Plastic pollution is on the agenda this week at the Commonwealth Heads of Government Meeting in London, after the United Kingdom partnered with Pacific island nation Vanuatu to establish the Commonwealth Clean Oceans Alliance. New Zealand, Sri Lanka and Ghana have already joined, Downing Street said on Saturday.
The remaining amount, £16m, will go towards improving waste management at a national and city level.
The CCOA has been jointly set up by the United Kingdom and Vanuatu to drive action on plastic waste.
"As one of the most significant environmental challenges facing the world today it is vital that we tackle this issue, so that future generations can enjoy a natural environment that is healthier than we now find it".
It was also confirmed that from later in 2018, the Department for International Development will match public donations to tackle the issue of plastic waste in the world's oceans and rivers, "in recognition of the passionate response of the United Kingdom public to the issue".
Outrage on plastic waste was triggered after the documentary Blue Planet II, narrated by Sir David Attenborough, highlighted the scale of the problem.More news: Did Gwyneth Paltrow secretly marry Brad Falchuk at their engagement ceremony?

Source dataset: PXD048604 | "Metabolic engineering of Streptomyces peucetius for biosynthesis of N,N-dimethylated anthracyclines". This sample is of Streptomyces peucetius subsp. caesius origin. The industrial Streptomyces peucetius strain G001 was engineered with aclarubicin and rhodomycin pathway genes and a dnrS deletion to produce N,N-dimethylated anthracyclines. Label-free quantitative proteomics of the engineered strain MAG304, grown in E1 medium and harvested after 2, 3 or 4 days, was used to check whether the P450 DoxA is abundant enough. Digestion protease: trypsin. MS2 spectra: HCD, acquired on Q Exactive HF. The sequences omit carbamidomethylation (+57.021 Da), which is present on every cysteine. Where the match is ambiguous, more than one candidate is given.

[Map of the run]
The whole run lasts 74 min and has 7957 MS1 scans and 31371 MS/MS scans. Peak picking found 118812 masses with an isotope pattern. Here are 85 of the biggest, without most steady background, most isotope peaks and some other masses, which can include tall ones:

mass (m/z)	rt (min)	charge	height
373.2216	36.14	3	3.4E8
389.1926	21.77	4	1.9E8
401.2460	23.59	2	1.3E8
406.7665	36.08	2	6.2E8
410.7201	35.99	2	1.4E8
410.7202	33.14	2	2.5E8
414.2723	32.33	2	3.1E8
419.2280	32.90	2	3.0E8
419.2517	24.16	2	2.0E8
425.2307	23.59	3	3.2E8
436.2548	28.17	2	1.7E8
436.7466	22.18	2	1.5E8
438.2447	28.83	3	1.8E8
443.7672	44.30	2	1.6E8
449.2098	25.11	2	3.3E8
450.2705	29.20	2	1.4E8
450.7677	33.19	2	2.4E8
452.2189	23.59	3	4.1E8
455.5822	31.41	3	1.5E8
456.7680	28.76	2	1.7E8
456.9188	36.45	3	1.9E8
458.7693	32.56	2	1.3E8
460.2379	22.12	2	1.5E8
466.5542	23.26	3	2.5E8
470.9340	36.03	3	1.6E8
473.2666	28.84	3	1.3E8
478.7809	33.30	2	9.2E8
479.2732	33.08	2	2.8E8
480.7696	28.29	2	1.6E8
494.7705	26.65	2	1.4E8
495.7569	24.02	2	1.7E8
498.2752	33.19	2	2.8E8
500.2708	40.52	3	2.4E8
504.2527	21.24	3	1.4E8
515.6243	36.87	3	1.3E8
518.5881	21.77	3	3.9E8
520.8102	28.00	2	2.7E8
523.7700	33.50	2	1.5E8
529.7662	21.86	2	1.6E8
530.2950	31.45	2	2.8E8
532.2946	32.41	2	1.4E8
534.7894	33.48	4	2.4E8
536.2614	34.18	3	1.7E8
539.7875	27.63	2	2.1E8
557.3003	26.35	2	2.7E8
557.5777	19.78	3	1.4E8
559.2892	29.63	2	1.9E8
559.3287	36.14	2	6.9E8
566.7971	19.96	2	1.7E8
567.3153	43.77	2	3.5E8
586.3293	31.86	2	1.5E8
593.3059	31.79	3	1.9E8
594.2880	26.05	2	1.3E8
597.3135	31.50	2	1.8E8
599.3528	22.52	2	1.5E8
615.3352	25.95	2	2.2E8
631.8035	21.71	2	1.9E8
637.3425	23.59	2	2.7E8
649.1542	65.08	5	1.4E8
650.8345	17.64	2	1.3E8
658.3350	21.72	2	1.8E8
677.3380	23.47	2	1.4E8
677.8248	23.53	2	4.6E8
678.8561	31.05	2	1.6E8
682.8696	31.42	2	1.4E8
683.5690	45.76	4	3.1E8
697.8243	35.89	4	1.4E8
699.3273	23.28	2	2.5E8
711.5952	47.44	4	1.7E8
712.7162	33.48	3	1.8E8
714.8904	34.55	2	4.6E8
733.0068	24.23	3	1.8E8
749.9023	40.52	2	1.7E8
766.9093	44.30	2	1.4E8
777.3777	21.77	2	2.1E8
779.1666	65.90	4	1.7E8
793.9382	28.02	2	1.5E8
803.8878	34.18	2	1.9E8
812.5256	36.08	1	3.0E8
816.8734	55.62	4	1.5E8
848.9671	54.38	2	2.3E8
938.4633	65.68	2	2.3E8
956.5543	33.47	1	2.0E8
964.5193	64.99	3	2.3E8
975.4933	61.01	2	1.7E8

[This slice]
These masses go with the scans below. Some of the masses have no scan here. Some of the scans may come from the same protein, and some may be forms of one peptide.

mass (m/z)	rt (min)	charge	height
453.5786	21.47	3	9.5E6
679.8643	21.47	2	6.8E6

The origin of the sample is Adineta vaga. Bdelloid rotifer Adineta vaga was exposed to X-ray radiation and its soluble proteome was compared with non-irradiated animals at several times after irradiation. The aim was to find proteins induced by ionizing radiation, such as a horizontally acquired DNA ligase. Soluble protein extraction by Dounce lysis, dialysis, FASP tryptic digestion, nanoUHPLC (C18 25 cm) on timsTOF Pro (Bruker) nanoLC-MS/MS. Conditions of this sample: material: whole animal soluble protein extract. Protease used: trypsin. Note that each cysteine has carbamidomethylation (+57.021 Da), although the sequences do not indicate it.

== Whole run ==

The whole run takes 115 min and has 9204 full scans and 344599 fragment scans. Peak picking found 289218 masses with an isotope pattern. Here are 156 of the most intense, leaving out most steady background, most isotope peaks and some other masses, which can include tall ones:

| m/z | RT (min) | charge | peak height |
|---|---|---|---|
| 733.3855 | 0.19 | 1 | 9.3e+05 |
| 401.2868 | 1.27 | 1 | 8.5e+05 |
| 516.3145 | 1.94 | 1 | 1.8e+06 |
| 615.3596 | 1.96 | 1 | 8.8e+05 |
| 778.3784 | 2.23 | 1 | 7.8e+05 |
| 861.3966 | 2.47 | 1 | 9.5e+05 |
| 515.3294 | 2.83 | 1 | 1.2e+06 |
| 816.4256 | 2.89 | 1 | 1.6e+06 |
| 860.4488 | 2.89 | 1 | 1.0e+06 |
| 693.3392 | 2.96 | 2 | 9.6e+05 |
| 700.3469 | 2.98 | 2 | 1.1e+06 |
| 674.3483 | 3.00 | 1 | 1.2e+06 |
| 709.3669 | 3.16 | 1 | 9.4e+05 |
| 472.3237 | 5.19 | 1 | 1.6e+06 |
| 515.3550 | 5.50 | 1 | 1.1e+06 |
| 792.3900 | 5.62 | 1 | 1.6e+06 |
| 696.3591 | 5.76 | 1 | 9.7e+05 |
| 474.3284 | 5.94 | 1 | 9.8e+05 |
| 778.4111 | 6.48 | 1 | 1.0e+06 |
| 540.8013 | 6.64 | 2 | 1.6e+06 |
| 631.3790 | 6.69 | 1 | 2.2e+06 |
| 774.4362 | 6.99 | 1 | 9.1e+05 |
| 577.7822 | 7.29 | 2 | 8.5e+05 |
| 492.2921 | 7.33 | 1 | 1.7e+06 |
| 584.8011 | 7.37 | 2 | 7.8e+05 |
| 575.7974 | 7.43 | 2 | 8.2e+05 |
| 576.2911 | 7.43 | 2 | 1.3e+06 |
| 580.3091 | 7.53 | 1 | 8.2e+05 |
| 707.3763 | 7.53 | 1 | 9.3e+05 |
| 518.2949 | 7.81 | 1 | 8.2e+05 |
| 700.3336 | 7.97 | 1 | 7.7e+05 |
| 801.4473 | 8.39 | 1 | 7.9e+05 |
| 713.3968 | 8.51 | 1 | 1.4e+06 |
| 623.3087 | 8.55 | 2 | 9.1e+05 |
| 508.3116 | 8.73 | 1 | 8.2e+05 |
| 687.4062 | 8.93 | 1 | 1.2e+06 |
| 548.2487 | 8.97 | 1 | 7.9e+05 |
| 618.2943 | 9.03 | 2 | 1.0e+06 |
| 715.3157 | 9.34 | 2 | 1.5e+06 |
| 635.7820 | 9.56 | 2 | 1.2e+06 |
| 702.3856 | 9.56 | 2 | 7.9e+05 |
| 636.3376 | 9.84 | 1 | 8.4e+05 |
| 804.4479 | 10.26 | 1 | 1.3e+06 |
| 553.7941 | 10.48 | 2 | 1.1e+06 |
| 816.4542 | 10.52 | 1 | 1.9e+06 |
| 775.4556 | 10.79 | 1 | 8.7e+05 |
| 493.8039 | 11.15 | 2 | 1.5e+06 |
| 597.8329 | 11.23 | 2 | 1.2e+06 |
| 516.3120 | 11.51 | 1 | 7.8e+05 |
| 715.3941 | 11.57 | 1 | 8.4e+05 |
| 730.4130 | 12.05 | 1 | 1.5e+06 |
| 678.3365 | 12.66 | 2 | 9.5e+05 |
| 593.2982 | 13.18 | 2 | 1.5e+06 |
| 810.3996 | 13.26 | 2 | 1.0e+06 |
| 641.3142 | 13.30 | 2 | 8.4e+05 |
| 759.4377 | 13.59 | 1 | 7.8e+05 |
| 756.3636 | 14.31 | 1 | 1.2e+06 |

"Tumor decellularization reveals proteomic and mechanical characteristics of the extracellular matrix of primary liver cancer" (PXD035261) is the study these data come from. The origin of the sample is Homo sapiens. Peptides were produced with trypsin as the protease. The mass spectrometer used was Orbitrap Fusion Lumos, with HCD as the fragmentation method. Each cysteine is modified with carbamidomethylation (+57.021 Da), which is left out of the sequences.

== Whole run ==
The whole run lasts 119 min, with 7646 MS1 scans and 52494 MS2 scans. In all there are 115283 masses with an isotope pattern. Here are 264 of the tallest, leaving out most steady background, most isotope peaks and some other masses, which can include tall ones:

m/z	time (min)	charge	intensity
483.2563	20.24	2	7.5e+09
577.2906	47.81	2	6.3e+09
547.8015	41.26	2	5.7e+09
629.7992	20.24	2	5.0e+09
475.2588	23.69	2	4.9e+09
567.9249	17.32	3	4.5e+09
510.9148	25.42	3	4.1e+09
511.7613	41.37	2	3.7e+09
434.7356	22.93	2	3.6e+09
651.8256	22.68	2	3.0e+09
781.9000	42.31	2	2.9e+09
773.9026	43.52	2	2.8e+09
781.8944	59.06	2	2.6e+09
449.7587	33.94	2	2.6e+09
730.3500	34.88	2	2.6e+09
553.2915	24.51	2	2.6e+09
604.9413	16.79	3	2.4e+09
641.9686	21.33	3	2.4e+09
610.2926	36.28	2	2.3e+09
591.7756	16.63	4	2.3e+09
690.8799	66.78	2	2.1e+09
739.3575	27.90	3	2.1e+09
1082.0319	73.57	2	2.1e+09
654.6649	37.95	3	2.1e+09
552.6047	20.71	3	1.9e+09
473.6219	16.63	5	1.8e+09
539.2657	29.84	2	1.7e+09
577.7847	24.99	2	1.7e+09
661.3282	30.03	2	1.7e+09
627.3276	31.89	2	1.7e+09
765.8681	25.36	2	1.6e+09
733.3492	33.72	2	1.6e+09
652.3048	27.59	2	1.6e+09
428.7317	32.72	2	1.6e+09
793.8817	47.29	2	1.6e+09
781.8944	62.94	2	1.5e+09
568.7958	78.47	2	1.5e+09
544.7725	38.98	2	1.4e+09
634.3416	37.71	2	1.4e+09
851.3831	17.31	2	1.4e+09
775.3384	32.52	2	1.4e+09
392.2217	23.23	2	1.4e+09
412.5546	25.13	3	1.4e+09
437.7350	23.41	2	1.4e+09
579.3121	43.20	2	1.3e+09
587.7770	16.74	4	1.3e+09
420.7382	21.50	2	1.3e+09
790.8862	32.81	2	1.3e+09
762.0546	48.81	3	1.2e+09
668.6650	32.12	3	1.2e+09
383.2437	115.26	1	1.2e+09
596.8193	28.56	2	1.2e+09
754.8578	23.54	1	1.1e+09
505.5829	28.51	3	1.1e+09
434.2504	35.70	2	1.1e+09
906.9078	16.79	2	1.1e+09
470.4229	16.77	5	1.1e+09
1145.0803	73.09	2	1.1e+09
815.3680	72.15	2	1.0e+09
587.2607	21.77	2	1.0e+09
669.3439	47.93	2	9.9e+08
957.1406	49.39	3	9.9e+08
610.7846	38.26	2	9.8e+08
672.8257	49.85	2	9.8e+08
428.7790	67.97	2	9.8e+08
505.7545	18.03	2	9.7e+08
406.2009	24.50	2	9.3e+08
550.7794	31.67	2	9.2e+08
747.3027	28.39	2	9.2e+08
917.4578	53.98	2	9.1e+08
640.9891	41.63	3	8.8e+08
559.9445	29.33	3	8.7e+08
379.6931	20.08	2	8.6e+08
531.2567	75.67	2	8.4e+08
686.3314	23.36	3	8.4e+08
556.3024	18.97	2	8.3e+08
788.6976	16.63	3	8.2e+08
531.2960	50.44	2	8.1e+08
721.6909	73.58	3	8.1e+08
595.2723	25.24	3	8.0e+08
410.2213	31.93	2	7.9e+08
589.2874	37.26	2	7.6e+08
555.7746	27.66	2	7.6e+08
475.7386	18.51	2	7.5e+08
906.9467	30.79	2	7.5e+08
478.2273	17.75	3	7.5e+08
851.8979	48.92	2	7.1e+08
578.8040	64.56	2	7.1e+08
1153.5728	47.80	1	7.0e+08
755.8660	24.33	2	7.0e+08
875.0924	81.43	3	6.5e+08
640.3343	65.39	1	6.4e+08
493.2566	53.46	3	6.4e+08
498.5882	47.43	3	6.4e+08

Chief Executive of the Diamond Light Source, Professor Andrew Harrison, said: "With input from five institutions in three different countries, this research is a fine example of how global collaboration can help make significant scientific breakthroughs".
Announcing the move on Saturday, May dubbed plastic waste a "scourge" on the world's oceans and promised to harness collective action from Commonwealth nations to "effect real change".
Together with CCOA joint chair Vanuatu, UK said it will urge other countries to ban use of microbeads, cut down on single use plastic bags, or take steps to eliminate avoidable plastic waste.
WWF chief executive Tanya Steele said: "This alliance, and the leadership the UK Government is showing through the Commonwealth, demonstrates that we're committed to being part of a global solution".
Professor McGeehan, Director of the Institute of Biological and Biomedical Sciences in the School of Biological Sciences at Portsmouth, said: "Few could have predicted that since plastics became popular in the 1960s huge plastic waste patches would be found floating in oceans, or washed up on once pristine beaches all over the world".
The research was led by teams at the University of Portsmouth in the United Kingdom and the U.S. department of energy's National Renewable Energy Laboratory (NREL).